POCATELLO — A district judge has awarded $1.1 million in legal fees to the attorneys who litigated a class-action lawsuit regarding illegal fees on utilities collected by the City of Pocatello.
Courts have found the city collected illegal fees on its water, sewer and sanitation services from 2005 into Fiscal Year 2014. In July, the city and attorneys for the class reached a settlement covering two years of illegal collections, plus interest.
Sixth District Judge Stephen Dunn entered a $4.5 million judgment in the case on Oct. 24. In a Nov. 7 ruling, Dunn ordered the city to pay $1.1 million of the total to the plaintiffs’ attorneys. The sum was well below the 40 percent the attorneys were specified to receive in their original contract with plaintiffs, which would have totaled $1.8 million, explained Nathan Olsen an Idaho Falls attorney representing the plaintiffs.
“In a class-action lawsuit, the court has the opportunity to review fee requests and determine what’s reasonable,” Olsen said.
Olsen estimates he’s personally worked about 1,700 hours on the case since it was filed and is pleased it’s finally come to a resolution.
Dunn sought to strike a balance in his ruling between offering a fair payment to the plaintiffs’s attorneys and considering the best interests of the class: “The work done here by plaintiffs’ counsel was excellent and deserves to be adequately compensated, but the ratepayers also deserve full return of the amount they were required to improperly pay.”
Dunn also awarded the plaintiffs’ $3,200 for litigation expenses. The judge denied a request by the city for nearly $20,000 to compensate for mailing, advertising and costs of administering the settlement.
Current utility customers who had city services during the two-year settlement period — between April 2012 and April 2014 — will not be required to file any paperwork to receive a check. Former utility customers who have moved away or no longer use city services have one full year remaining to contact the city to request a refund.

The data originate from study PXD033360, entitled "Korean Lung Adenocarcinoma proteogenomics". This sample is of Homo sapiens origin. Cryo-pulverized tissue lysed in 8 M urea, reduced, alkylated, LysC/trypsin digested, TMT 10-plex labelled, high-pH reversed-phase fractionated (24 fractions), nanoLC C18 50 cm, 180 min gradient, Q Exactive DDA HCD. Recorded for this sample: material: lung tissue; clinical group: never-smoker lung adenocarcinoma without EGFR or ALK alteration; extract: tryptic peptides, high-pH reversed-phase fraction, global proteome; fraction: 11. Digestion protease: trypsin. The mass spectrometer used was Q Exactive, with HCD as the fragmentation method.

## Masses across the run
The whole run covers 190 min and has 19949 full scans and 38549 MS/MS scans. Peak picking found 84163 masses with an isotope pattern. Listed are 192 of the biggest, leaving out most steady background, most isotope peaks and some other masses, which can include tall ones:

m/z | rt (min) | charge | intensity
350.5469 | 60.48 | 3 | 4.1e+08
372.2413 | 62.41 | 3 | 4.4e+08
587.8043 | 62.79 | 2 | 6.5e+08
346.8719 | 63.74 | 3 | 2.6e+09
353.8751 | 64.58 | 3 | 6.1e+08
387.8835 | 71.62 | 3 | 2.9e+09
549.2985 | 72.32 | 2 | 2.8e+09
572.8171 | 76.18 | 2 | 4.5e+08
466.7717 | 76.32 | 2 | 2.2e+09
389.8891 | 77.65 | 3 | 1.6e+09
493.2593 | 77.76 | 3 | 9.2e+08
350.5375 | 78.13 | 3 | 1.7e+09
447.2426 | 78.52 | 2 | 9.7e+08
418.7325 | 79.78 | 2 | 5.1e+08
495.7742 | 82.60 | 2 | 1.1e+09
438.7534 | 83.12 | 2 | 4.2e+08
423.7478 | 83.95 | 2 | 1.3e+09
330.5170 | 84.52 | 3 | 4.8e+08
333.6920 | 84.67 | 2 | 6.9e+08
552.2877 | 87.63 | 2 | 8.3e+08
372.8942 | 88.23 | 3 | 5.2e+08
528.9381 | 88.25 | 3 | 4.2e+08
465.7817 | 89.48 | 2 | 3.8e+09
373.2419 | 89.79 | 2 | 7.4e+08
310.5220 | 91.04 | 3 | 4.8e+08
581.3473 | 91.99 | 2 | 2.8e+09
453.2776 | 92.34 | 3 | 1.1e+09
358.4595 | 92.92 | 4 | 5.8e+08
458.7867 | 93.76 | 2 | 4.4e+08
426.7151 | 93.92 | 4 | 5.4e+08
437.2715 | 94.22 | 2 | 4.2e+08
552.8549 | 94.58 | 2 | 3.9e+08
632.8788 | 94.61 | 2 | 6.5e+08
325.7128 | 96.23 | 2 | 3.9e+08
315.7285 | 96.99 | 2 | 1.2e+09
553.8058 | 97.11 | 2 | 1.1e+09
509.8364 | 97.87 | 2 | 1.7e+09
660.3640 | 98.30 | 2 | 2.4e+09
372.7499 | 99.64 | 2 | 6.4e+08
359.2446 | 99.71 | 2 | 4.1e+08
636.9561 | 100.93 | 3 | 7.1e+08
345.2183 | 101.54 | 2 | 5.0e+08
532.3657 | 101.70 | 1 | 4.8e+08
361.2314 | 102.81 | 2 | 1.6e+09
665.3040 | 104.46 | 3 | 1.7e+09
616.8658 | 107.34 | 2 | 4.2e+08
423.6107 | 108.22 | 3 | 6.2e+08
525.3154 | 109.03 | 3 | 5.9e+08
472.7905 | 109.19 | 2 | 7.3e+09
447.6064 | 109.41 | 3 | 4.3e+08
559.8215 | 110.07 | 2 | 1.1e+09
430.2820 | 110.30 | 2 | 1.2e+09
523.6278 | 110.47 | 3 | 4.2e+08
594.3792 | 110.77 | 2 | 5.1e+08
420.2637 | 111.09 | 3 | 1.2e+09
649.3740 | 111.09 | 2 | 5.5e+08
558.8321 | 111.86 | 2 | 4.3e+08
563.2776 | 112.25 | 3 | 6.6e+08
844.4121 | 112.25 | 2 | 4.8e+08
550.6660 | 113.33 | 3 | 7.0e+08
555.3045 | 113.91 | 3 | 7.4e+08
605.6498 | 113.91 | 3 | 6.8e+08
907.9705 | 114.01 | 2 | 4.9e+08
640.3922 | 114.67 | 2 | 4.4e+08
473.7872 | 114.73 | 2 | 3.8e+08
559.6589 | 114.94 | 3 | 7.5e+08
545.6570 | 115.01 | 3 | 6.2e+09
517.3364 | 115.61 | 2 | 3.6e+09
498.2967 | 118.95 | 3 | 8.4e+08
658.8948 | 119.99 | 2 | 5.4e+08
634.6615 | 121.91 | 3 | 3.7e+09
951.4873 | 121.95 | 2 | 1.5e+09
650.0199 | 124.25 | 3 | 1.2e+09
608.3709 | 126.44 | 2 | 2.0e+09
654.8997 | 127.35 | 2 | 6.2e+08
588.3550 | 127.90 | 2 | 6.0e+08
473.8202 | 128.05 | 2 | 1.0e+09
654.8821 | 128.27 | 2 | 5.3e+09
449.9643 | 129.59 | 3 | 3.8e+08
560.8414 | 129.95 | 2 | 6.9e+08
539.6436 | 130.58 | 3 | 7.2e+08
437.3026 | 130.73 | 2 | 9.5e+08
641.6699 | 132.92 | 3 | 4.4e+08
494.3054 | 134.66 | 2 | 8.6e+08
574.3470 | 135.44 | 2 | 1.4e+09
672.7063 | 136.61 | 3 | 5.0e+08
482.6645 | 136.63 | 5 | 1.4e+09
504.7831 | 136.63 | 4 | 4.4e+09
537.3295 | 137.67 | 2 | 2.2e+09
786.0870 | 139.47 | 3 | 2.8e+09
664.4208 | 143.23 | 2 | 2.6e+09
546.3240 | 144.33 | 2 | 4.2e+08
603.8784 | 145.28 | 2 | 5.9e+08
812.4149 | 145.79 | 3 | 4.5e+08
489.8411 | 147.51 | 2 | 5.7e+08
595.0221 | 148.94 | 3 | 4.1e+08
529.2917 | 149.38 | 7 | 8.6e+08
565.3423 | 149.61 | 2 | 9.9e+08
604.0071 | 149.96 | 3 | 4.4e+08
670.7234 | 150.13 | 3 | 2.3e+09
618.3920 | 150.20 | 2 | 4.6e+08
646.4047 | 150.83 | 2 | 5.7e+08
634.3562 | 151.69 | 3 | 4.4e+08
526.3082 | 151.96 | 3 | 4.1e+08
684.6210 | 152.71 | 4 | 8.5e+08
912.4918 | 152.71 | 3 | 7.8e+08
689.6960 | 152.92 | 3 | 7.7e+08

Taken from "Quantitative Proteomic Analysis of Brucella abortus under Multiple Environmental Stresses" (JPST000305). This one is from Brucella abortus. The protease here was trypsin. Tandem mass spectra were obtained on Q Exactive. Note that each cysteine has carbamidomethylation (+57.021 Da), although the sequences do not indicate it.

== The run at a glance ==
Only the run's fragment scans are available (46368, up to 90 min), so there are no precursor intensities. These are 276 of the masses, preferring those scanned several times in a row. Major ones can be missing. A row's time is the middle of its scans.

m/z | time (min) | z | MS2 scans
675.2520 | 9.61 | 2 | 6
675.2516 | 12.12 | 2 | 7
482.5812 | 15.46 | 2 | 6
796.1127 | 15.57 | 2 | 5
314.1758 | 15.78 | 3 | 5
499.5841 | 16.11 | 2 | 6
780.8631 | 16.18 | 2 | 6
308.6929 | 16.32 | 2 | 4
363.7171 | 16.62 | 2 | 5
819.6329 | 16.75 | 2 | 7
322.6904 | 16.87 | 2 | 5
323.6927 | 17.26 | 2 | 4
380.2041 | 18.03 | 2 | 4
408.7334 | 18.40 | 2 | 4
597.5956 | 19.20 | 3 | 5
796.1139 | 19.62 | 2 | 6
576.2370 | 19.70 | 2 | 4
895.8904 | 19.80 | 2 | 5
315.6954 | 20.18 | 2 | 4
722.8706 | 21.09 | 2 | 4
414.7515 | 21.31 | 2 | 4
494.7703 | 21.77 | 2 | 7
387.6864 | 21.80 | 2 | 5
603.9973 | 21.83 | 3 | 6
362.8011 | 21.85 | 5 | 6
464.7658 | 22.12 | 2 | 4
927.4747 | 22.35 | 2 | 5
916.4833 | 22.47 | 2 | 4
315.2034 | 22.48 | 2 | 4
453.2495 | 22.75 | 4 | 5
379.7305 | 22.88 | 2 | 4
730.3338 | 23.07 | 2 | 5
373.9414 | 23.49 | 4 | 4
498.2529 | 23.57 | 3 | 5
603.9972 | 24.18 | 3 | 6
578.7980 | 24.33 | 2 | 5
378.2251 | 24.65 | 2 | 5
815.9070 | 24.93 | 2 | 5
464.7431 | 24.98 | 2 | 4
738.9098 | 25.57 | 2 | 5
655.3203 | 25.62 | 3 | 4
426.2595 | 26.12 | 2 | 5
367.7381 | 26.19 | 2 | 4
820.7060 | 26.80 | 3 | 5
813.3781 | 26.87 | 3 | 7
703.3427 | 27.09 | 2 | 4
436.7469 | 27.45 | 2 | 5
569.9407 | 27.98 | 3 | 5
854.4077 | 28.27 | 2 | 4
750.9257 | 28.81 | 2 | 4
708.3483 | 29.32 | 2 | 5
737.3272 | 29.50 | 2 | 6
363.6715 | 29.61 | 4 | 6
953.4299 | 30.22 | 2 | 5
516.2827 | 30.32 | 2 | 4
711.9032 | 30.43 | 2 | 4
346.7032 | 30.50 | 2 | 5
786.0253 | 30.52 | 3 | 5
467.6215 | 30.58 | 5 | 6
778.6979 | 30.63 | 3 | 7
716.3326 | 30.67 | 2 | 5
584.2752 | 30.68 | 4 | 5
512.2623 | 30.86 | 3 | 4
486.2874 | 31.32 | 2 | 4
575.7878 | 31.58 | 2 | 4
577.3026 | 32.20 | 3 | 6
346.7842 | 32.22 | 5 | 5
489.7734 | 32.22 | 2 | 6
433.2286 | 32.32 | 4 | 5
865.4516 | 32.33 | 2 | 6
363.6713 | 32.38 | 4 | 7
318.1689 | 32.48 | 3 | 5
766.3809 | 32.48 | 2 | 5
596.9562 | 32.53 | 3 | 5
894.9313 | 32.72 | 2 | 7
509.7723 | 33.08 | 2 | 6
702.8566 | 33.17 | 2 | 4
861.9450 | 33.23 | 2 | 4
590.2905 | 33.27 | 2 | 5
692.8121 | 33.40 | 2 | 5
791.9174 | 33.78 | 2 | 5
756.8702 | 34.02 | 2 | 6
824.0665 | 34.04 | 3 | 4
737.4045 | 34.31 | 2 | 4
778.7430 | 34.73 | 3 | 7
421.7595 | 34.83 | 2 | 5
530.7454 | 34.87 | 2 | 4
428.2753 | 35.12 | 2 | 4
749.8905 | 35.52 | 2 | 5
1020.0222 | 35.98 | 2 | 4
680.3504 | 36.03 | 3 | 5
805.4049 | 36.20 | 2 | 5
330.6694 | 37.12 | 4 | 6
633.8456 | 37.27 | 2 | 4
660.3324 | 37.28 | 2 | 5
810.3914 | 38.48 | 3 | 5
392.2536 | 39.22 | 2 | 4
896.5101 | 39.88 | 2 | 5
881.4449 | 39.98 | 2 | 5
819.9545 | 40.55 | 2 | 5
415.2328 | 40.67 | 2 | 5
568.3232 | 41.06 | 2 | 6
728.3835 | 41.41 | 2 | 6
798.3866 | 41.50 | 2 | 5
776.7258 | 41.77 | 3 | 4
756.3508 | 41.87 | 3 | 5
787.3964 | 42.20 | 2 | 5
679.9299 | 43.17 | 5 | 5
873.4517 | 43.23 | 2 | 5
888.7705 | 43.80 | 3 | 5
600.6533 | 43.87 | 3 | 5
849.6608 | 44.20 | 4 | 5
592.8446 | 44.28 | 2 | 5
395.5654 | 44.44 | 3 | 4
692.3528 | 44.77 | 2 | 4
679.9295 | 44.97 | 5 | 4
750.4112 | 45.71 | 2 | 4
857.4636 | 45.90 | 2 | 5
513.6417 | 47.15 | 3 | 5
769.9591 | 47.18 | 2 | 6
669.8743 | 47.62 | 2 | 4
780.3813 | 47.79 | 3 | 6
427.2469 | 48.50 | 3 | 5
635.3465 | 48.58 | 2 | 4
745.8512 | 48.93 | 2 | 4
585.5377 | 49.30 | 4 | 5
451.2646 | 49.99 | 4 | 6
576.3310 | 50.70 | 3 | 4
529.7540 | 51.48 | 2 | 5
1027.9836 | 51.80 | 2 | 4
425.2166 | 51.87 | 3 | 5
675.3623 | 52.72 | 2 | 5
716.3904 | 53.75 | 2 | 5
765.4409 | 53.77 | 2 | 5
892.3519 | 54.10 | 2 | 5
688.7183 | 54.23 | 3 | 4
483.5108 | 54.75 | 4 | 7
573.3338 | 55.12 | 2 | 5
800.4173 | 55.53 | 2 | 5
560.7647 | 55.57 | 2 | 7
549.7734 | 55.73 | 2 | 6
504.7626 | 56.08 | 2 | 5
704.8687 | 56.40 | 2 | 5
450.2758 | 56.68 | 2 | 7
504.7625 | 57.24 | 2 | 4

None of the current city leaders were in office in 2005, when the city decided to operate its utilities as for-profit entities, like private utilities. The city added an extra charge on utility bills, which it called a “return on equity” fee, and moved the profits to its general fund, where they could be applied toward unrelated expenses.
The city generated additional funding through a tax on its own utilities which it called “payment in lieu of taxes,” or PILOT.
“Under this scheme, the city-owned water and sewer departments were required to pay ‘property taxes’ to the city as if they were private entities, and the departments then passed this cost on to their customers,” the Idaho Supreme Court wrote in a Sept. 6, 2017, ruling, reversing a prior decision by Judge Dunn that the city shouldn’t have to repay fee payers. “The property taxes were then paid into the city’s general fund.”
Pocatello retained both the fee and tax until Fiscal Year 2012, when it stopped collecting the “return on equity” fee.
On Dec. 9, 2011, the Building Contractors Association of Southeast Idaho challenged the PILOT tax, and Judge Dunn ruled it was unlawful. Dunn prohibited the city from collecting the PILOT tax near the start of Fiscal Year 2014, resulting in a 10 percent decrease in utility bills, according to court documents.
On April 15, 2014, Logan Robinson, who was the owner of Hill-Vu Mobile Home Park in Pocatello, filed suit to force the city to refund both the PILOT tax and the “return on equity” fee. His attorneys, Olsen and Michael Gaffney, both of Idaho Falls, argued the city is legally allowed only to collect fees sufficient so that its services “shall be and always remain self-supporting,” which may include reserves but prohibits transfers for unrelated uses.
“This has been a long time coming,” Olsen said. “I really hope this not only helps people recover some of what should never have been taken, but it will also cause the city and other governmental entities to think twice about their revenue collection policies and whether they’re going to try to bend the rules or not.”
A city spokesman said city officials were off for the Veterans Day holiday on Monday and were unavailable for comment.